I finished two books of poetry today. I read most of Wiman’s Every Riven Thing walking back from the library. He’s not difficult or inaccessible. There are several things to say about this book:
One is that there is a value in reading modern poetry when it is good: it helps us with living in modern times. In what way? In finding meaning in modern waiting rooms, clinical procedures, traffic and such. You can go through all these activities without any reflection, you can go through them with your own reflections, and you can go through them enriched not only by your own reflections but those of people who have searched for meaning in things = poets. I couldn’t help thinking that this book would be very valuable to readers in the future in wondering how life was like in our days and how it affected us. But more than that, there is an aspect of being conscious of how it affects us now, and responding well to that. I can’t say that I’d personally ever be inclined to describe the continual roar of the highway as an Om, but I understand why Wiman does, and now I hear that as well when I’m within range.
Another thing one might say about this book is that Wiman is a Christian, not only in name. I think reading his poetry is worth it for the sensibility he brings to devotional poetry. Here’s the title poem:
Every Riven Thing
God goes, belonging to every riven thing he’s made
sing his being simply by being
the thing it is:
stone and tree and sky,
man who sees and sings and wonders why
God goes. Belonging, to every riven thing he’s made,
means a storm of peace.
Think of the atoms inside the stone.
Think of the man who sits alone
trying to will himself into the stillness where
God goes belonging. To every riven thing he’s made
there is given one shade
shaped exactly to the thing itself:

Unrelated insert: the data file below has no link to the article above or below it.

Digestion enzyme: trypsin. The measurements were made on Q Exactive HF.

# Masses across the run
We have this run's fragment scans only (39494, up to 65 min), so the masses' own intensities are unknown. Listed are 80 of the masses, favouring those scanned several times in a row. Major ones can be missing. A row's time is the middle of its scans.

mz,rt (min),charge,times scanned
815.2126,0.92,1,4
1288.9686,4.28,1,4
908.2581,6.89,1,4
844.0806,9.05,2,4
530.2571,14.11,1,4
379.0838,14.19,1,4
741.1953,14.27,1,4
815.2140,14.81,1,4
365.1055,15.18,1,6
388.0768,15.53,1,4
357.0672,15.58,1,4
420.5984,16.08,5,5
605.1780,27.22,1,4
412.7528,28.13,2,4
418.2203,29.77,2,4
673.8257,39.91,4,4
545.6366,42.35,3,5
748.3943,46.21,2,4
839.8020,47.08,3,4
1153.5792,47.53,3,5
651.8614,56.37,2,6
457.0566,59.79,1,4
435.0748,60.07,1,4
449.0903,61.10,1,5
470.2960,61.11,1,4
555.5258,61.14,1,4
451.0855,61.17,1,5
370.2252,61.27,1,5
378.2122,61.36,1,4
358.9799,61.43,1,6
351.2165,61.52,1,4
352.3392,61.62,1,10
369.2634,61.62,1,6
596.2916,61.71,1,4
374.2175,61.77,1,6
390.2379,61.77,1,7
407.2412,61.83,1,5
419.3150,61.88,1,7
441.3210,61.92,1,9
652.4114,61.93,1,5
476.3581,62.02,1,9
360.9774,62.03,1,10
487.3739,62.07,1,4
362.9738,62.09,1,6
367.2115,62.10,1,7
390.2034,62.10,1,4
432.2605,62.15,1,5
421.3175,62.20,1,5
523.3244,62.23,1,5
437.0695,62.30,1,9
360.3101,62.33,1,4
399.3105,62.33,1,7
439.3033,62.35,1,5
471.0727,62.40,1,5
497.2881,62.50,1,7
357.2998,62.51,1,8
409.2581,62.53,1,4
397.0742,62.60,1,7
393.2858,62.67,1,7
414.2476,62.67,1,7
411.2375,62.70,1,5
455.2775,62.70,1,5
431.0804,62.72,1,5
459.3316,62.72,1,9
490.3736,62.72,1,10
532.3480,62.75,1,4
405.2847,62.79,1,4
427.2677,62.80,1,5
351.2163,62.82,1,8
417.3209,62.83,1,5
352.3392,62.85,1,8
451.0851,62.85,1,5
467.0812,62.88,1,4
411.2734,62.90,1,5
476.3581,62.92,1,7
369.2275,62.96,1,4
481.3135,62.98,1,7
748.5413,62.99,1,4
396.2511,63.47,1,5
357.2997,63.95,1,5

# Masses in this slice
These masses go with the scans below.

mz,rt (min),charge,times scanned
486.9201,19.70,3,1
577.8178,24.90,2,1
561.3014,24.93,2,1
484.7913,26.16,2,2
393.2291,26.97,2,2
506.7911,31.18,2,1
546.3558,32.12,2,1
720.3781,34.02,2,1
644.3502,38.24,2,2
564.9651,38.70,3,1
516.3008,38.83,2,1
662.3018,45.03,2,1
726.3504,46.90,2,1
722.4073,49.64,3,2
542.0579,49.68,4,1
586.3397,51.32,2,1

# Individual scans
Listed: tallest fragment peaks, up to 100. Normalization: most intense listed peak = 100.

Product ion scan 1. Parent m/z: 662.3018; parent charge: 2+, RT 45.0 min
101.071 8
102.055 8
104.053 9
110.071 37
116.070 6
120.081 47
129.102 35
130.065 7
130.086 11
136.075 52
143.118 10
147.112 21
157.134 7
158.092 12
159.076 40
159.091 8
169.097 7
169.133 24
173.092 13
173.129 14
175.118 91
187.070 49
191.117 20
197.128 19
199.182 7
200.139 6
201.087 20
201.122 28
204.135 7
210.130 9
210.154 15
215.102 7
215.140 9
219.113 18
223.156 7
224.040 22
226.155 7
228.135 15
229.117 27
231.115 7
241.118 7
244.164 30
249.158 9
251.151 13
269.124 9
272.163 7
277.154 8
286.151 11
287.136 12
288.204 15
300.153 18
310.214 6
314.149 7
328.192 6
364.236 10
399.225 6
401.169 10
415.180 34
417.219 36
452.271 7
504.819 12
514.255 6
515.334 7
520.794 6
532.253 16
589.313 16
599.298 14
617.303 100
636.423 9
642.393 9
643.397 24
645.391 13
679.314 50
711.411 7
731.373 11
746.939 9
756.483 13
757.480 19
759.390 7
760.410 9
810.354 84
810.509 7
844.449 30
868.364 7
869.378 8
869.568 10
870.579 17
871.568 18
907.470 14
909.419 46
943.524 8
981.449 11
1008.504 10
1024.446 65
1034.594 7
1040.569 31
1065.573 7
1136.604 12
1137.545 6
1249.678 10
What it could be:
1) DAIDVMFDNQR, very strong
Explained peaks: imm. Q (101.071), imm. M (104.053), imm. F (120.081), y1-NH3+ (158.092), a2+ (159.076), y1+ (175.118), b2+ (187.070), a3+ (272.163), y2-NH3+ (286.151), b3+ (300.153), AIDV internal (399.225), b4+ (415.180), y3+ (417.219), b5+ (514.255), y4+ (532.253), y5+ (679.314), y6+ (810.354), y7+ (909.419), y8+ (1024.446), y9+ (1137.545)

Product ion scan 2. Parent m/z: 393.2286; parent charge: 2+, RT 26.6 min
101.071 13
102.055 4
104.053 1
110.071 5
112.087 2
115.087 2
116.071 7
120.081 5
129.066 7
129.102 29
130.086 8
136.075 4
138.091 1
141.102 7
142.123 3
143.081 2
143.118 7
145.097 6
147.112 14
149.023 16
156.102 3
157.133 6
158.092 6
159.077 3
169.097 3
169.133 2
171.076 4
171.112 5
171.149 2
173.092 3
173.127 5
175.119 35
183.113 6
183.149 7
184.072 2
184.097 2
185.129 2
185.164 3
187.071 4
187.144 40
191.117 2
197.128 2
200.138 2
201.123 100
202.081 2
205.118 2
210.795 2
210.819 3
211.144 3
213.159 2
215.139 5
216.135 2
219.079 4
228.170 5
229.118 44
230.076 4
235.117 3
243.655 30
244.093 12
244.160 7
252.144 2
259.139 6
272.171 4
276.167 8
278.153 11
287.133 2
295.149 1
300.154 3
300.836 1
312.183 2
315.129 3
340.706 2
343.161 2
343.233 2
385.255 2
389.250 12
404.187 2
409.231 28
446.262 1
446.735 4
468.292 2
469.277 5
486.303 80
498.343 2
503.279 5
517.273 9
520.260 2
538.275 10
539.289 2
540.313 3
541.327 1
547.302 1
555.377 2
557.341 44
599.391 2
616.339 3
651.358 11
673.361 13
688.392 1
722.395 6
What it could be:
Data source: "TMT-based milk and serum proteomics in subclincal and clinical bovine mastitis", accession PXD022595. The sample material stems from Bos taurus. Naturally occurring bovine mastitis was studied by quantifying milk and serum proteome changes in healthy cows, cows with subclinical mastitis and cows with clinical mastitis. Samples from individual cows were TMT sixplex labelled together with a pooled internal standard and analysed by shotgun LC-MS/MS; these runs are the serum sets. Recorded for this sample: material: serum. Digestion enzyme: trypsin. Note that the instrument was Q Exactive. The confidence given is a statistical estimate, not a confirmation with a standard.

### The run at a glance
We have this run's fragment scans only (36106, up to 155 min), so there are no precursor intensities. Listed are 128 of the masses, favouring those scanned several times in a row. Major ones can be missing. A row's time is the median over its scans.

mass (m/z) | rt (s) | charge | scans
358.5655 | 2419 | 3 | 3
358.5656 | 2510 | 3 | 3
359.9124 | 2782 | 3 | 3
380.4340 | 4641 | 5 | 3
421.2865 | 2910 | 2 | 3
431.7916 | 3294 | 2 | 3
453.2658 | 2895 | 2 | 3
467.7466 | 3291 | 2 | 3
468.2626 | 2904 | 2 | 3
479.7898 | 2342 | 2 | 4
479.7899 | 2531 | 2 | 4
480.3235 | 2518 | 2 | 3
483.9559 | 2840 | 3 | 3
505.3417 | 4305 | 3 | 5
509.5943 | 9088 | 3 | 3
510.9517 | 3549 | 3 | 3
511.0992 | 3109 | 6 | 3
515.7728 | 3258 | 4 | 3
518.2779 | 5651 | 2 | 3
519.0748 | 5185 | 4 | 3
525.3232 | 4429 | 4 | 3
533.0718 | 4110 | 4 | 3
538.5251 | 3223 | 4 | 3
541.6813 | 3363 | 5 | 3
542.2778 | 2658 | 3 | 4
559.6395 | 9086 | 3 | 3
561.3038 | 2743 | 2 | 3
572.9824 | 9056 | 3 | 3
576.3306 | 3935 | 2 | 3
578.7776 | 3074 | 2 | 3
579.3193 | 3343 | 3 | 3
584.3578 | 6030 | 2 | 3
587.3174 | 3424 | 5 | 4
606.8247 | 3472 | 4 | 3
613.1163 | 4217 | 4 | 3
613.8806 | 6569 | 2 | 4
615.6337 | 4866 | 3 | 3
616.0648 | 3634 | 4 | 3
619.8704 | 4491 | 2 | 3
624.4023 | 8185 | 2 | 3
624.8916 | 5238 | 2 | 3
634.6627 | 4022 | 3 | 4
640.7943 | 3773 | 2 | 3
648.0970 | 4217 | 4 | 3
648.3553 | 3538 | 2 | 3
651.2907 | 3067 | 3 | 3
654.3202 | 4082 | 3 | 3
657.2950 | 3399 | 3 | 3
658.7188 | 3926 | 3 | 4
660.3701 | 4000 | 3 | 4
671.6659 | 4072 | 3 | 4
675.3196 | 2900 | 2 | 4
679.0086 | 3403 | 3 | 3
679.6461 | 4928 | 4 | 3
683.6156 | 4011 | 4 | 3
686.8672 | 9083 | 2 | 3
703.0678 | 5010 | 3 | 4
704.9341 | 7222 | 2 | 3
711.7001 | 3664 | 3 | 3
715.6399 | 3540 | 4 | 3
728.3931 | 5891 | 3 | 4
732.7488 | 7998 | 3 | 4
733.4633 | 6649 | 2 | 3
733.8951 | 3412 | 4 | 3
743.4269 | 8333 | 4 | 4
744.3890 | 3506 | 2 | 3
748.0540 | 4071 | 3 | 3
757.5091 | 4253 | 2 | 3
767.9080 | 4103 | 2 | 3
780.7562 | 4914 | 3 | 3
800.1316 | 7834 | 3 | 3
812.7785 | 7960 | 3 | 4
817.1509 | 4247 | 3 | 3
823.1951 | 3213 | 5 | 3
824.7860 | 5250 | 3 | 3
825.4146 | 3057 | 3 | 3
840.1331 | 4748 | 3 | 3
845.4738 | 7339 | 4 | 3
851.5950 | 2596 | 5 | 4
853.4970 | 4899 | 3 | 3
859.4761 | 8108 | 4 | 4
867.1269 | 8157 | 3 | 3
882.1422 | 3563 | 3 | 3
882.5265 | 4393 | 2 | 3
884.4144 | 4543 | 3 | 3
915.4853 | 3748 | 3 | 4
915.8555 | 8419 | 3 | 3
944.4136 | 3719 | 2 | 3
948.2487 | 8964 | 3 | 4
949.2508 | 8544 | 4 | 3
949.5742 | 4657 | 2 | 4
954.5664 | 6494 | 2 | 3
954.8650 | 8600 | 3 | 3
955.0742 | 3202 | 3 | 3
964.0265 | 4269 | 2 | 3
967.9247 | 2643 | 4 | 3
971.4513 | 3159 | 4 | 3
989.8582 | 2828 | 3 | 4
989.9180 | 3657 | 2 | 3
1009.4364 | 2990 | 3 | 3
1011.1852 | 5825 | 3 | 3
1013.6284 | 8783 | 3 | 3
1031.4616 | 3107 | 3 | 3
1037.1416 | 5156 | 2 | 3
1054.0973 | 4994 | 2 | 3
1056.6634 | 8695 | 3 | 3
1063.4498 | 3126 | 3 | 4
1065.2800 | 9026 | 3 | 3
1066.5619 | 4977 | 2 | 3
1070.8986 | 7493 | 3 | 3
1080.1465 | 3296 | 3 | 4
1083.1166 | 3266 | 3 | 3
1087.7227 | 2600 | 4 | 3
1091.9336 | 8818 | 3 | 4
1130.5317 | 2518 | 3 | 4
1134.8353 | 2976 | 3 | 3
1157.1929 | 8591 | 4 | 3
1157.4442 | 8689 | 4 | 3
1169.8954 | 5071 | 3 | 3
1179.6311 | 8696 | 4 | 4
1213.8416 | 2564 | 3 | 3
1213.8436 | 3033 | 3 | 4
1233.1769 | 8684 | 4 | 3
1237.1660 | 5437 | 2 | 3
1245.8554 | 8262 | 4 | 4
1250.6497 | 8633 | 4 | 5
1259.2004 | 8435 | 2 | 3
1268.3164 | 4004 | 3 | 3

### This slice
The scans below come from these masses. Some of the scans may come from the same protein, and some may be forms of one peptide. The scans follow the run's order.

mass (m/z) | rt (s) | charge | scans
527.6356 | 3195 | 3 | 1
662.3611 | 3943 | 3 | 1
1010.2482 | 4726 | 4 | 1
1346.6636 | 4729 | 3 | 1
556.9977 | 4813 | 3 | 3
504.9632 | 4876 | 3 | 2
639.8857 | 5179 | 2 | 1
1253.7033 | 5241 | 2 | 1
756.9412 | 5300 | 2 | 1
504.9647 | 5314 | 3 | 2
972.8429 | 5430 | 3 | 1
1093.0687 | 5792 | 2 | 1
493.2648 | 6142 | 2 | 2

under the tree a darker tree;
under the man the only man to see
God goes belonging to every riven thing. He’s made
the things that bring him near,
made the mind that makes him go.
A part of what man knows,
apart from what man knows,
God goes belonging to every riven thing he’s made.
The other book of poetry I finished was The Legend of Sigurd & Gudrun, J.R.R. Tolkien’s adaptation of material from the sagas. He was apparently trying to teach himself to write according to the corresponding ancient poetic conventions of alliterative verse which are not as easy as one might think. He was of course a master of the texts from which he borrowed, and had thought both about the history and how the stories were told and retold by various traditions, what succeeded and what didn’t. When it comes to the feeling of old things, I’m no purist. My introduction to this world did not come so much from when I tried to read the sagas in translation but E.R. Eddison’s Styrbiorn the Strong, a re-telling imaginatively expanded and enhanced of a fragment found in some saga. That Tolkien should do the same seems to me to add to the living tradition in a reputable and reliable way. I don’t care if it is genuine, I can settle for Beowulf, or Tolkien.
It gives substance to what he says in “The Monsters and the Critics” about an age heroic and tragic. He makes the argument there that the southern gods were against men and for the monsters. He contrasts this with the northern gods who were for the heroes and against the monsters, but doomed. That’s exactly the thing, isn’t it? The gods of Greece are capricious, but the gods of Asgard are doomed. And it suggests the grandeur of Northern things that even though the gods are doomed, it is no refutation: heroes align themselves with right and honor when the world is torn apart by those to whom honor is not due.
The poetry of this volume shows that heroic northern age in strokes swift and tragic. Worth it just for what it gives of the North, worth it for the use of words, and also of value for someone trying to understand something of the creative process and story making considerations of the author of the Lord of the Rings.